Mining AWOL more carefully for ISSNs

I made a couple of bad assumptions in my previous attempt to mine ISSNs out of the content of the AWOL Blog:

  1. I assumed that the string "ISSN" would always appear in all caps.
  2. I assumed that the string "ISSN" would be followed immediately by a colon (:).
In fact, the following command indicates there are at least 673 posts containing instances of the string (ignoring capitalization) "issn" in the AWOL content:
ack -hilo issn  post-*.xml | wc -l
 In an attempt to make sure we're capturing real ISSN strings, I refined the regular expression to try to capture a leading "ISSN" string, and then everything possibly following until and including a properly formatted ISSN number. I've seen both ####-#### and ########, (where # is either a digit or the character "X") in the wild, so I accommodated both possibilities. Here's the command:
ack -hio 'issn[^\d]*[\dX]{4}-?[\dX]{4}' post-*.xml > issn-raw.txt
You can see the raw list of the matched strings here. If we count the lines generated by that command instead of saving them to file, we can see that there are at least 1931 ISSNs in AWOL.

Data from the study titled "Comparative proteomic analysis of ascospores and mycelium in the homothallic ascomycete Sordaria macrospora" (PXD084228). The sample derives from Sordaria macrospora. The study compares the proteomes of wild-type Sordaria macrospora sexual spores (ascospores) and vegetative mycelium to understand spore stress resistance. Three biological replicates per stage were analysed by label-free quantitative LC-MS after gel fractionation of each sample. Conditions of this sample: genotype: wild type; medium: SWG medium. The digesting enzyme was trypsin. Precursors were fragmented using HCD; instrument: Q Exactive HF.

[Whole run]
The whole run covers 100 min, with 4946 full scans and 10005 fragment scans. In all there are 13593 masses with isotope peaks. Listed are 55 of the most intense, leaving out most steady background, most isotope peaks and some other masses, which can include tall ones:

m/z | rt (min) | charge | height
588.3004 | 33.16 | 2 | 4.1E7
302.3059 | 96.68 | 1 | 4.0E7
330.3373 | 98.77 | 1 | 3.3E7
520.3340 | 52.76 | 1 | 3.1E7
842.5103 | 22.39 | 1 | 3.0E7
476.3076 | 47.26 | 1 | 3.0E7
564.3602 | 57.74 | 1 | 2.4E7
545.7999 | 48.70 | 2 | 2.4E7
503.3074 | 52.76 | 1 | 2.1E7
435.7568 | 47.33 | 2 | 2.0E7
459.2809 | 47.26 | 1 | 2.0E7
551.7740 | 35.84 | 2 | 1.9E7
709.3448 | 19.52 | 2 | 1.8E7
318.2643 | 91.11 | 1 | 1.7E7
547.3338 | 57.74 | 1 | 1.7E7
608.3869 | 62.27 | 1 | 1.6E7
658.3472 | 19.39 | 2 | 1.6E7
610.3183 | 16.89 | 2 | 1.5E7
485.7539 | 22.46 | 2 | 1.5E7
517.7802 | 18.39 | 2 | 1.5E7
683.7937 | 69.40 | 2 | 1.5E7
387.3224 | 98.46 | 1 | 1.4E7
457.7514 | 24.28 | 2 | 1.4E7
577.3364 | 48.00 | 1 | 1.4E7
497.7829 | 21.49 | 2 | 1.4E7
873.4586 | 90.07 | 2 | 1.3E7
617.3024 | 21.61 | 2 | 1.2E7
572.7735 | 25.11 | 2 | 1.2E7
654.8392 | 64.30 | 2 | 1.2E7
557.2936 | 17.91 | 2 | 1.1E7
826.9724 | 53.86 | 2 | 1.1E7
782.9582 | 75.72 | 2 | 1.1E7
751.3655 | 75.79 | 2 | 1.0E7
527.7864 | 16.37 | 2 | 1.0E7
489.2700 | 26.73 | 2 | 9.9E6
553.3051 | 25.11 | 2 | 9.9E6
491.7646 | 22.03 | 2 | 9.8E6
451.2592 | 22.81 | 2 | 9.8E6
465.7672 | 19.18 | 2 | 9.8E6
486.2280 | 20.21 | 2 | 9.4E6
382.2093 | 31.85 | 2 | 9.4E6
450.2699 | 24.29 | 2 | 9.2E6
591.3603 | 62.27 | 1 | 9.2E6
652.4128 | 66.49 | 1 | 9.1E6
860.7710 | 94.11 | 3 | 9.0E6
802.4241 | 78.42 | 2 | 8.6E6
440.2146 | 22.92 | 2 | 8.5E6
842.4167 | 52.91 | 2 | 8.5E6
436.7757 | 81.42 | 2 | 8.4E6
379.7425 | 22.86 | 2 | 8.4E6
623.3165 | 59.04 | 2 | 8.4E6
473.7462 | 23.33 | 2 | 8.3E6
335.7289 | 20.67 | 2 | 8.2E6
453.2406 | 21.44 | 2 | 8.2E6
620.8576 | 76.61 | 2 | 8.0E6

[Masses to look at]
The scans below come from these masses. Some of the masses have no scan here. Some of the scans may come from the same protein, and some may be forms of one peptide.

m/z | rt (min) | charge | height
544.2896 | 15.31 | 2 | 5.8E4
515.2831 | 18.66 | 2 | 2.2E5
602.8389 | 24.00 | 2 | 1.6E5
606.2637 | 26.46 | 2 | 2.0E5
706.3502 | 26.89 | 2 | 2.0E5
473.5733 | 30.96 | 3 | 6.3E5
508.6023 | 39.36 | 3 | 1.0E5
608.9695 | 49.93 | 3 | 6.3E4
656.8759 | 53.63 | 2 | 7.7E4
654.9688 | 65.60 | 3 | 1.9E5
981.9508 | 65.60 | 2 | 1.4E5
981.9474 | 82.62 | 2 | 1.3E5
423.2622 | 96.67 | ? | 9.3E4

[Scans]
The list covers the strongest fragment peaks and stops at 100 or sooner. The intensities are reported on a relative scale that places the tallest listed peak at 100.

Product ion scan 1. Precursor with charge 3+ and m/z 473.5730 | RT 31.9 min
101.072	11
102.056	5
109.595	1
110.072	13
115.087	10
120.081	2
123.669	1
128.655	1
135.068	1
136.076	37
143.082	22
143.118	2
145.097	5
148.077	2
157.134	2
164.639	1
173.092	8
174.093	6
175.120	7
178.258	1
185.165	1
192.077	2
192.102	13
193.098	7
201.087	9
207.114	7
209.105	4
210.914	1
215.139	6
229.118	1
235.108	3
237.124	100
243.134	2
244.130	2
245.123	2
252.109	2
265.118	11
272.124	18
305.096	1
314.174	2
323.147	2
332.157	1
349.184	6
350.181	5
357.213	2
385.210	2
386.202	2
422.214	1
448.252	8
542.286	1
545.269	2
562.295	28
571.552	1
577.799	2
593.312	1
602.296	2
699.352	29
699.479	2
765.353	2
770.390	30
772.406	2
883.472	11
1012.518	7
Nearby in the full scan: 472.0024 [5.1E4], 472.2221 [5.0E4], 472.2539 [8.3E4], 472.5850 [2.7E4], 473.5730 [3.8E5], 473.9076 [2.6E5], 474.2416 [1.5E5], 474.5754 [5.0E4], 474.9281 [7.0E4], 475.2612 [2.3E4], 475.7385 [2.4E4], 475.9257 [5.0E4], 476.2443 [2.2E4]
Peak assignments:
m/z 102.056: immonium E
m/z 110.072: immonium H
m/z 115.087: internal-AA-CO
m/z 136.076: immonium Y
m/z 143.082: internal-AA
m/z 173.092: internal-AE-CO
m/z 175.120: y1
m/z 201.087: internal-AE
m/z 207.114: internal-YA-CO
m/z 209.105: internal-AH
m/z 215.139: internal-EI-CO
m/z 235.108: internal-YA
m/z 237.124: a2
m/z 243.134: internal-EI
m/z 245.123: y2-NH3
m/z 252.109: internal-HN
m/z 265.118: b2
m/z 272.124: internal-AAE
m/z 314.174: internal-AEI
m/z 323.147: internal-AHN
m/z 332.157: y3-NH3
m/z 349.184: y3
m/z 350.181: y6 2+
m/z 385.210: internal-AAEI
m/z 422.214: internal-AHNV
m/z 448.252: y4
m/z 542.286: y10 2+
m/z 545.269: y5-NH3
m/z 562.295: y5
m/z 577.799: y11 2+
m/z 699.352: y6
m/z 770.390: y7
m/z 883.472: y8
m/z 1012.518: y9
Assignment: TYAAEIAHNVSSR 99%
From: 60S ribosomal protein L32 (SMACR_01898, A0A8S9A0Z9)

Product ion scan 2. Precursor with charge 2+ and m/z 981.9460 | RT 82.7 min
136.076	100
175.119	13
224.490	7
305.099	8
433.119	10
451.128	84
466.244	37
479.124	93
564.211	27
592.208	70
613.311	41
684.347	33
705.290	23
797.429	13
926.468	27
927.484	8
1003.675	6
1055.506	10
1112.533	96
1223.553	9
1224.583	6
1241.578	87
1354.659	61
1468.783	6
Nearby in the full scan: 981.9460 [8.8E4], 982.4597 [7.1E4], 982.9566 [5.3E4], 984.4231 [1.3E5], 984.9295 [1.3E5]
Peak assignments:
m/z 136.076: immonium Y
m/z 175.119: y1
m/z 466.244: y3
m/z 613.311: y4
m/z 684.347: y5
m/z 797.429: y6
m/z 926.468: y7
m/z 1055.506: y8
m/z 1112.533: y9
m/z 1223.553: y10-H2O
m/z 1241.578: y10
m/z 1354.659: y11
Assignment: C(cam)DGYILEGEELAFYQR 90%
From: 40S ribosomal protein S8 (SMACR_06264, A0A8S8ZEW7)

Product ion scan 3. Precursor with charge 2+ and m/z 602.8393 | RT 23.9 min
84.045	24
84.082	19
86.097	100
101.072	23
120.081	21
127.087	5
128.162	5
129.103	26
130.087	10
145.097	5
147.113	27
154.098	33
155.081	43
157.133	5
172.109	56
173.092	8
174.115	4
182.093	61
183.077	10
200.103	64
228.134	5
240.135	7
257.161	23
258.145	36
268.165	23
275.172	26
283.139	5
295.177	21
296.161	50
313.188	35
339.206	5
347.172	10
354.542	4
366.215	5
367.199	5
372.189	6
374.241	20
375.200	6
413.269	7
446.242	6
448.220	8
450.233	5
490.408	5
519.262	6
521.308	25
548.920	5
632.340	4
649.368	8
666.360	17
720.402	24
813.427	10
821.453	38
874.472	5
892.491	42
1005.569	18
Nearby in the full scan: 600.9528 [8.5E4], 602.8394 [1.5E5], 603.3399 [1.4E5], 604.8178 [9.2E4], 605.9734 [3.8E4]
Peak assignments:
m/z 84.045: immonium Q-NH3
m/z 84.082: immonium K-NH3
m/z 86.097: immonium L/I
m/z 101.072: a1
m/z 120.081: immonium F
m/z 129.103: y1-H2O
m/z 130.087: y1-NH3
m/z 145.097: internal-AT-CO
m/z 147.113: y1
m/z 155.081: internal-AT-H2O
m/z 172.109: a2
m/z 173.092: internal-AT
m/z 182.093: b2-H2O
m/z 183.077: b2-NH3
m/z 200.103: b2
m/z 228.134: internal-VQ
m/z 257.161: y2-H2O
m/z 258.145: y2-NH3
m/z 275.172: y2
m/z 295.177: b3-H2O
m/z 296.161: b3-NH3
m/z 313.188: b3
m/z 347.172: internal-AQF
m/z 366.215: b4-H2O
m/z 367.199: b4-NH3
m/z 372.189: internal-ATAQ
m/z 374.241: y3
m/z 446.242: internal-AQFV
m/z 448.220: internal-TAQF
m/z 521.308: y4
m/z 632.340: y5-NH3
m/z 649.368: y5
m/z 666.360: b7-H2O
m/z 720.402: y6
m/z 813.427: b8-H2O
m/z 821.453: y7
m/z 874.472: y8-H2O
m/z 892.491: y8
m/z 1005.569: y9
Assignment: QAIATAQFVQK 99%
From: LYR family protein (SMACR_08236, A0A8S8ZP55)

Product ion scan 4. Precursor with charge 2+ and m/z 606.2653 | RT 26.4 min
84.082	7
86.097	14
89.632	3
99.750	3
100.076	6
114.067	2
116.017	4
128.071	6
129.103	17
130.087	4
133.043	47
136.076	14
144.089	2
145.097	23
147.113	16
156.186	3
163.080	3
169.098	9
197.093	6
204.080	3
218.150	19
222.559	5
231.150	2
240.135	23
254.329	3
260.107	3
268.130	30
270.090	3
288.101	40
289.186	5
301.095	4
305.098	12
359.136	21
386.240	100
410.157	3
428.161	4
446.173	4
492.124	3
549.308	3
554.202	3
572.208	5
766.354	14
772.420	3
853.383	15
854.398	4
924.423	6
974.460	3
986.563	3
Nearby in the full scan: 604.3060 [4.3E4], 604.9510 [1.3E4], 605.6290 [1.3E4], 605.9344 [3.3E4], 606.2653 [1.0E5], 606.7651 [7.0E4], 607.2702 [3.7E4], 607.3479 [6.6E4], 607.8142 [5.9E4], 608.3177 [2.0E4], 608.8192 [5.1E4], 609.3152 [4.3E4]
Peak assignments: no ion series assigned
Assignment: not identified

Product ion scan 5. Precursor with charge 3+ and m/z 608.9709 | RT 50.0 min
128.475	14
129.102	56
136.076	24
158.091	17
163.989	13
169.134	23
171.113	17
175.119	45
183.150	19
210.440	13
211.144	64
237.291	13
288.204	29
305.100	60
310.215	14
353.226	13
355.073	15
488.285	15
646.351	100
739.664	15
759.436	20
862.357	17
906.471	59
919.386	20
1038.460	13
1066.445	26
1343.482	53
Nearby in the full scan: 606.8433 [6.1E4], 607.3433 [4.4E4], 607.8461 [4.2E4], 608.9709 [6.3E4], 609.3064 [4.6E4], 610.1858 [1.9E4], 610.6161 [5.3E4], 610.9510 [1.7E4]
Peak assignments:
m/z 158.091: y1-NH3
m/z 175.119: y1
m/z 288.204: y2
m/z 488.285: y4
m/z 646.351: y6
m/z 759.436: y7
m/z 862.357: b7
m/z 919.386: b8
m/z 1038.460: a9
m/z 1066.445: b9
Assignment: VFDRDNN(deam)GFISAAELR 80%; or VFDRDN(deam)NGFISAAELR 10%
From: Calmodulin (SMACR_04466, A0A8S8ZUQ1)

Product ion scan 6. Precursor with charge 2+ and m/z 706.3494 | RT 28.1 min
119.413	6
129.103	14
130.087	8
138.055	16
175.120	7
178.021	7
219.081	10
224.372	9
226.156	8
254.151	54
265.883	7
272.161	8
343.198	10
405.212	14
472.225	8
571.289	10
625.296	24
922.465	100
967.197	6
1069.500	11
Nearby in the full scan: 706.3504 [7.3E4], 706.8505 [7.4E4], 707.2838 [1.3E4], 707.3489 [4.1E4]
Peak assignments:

ack -hio 'issn[^\d]*[\dX]{4}-?[\dX]{4}' post-*.xml | wc -l
Then I wondered, are we getting just one ISSN per file or multiples? We know that some of the posts in the blog are about single resources, but there are also plenty of posts about collections and also posts that gather up all the references to every known instance of a particular genre (e.g., open-access journals or journals in JSTOR). So I modified the command to count how many files have these "well-formed" ISSN strings in them (the -l option to ack):
ack -hilo 'issn[^\d]*[\dX]{4}-?[\dX]{4}' post-*.xml | wc -l
For a total of 638 affected files. Here's a list of the affected files, for future team reference.

One wonders about the discrepancy between 638 and 673, but at least I know I now have a regular expression that can capture most of the ISSNs and their values. I'll do some spot-checking later to see if I can figure out what's being missed and why.

More importantly, it's now very clear that mining the ISSNs out of the blog posts on our way to Zotero is a worthwhile task. Not only will we be able to add them to the records, we may also be able to use them to look up existing catalog data from other databases with which to better populate the fields in the corresponding Zotero records.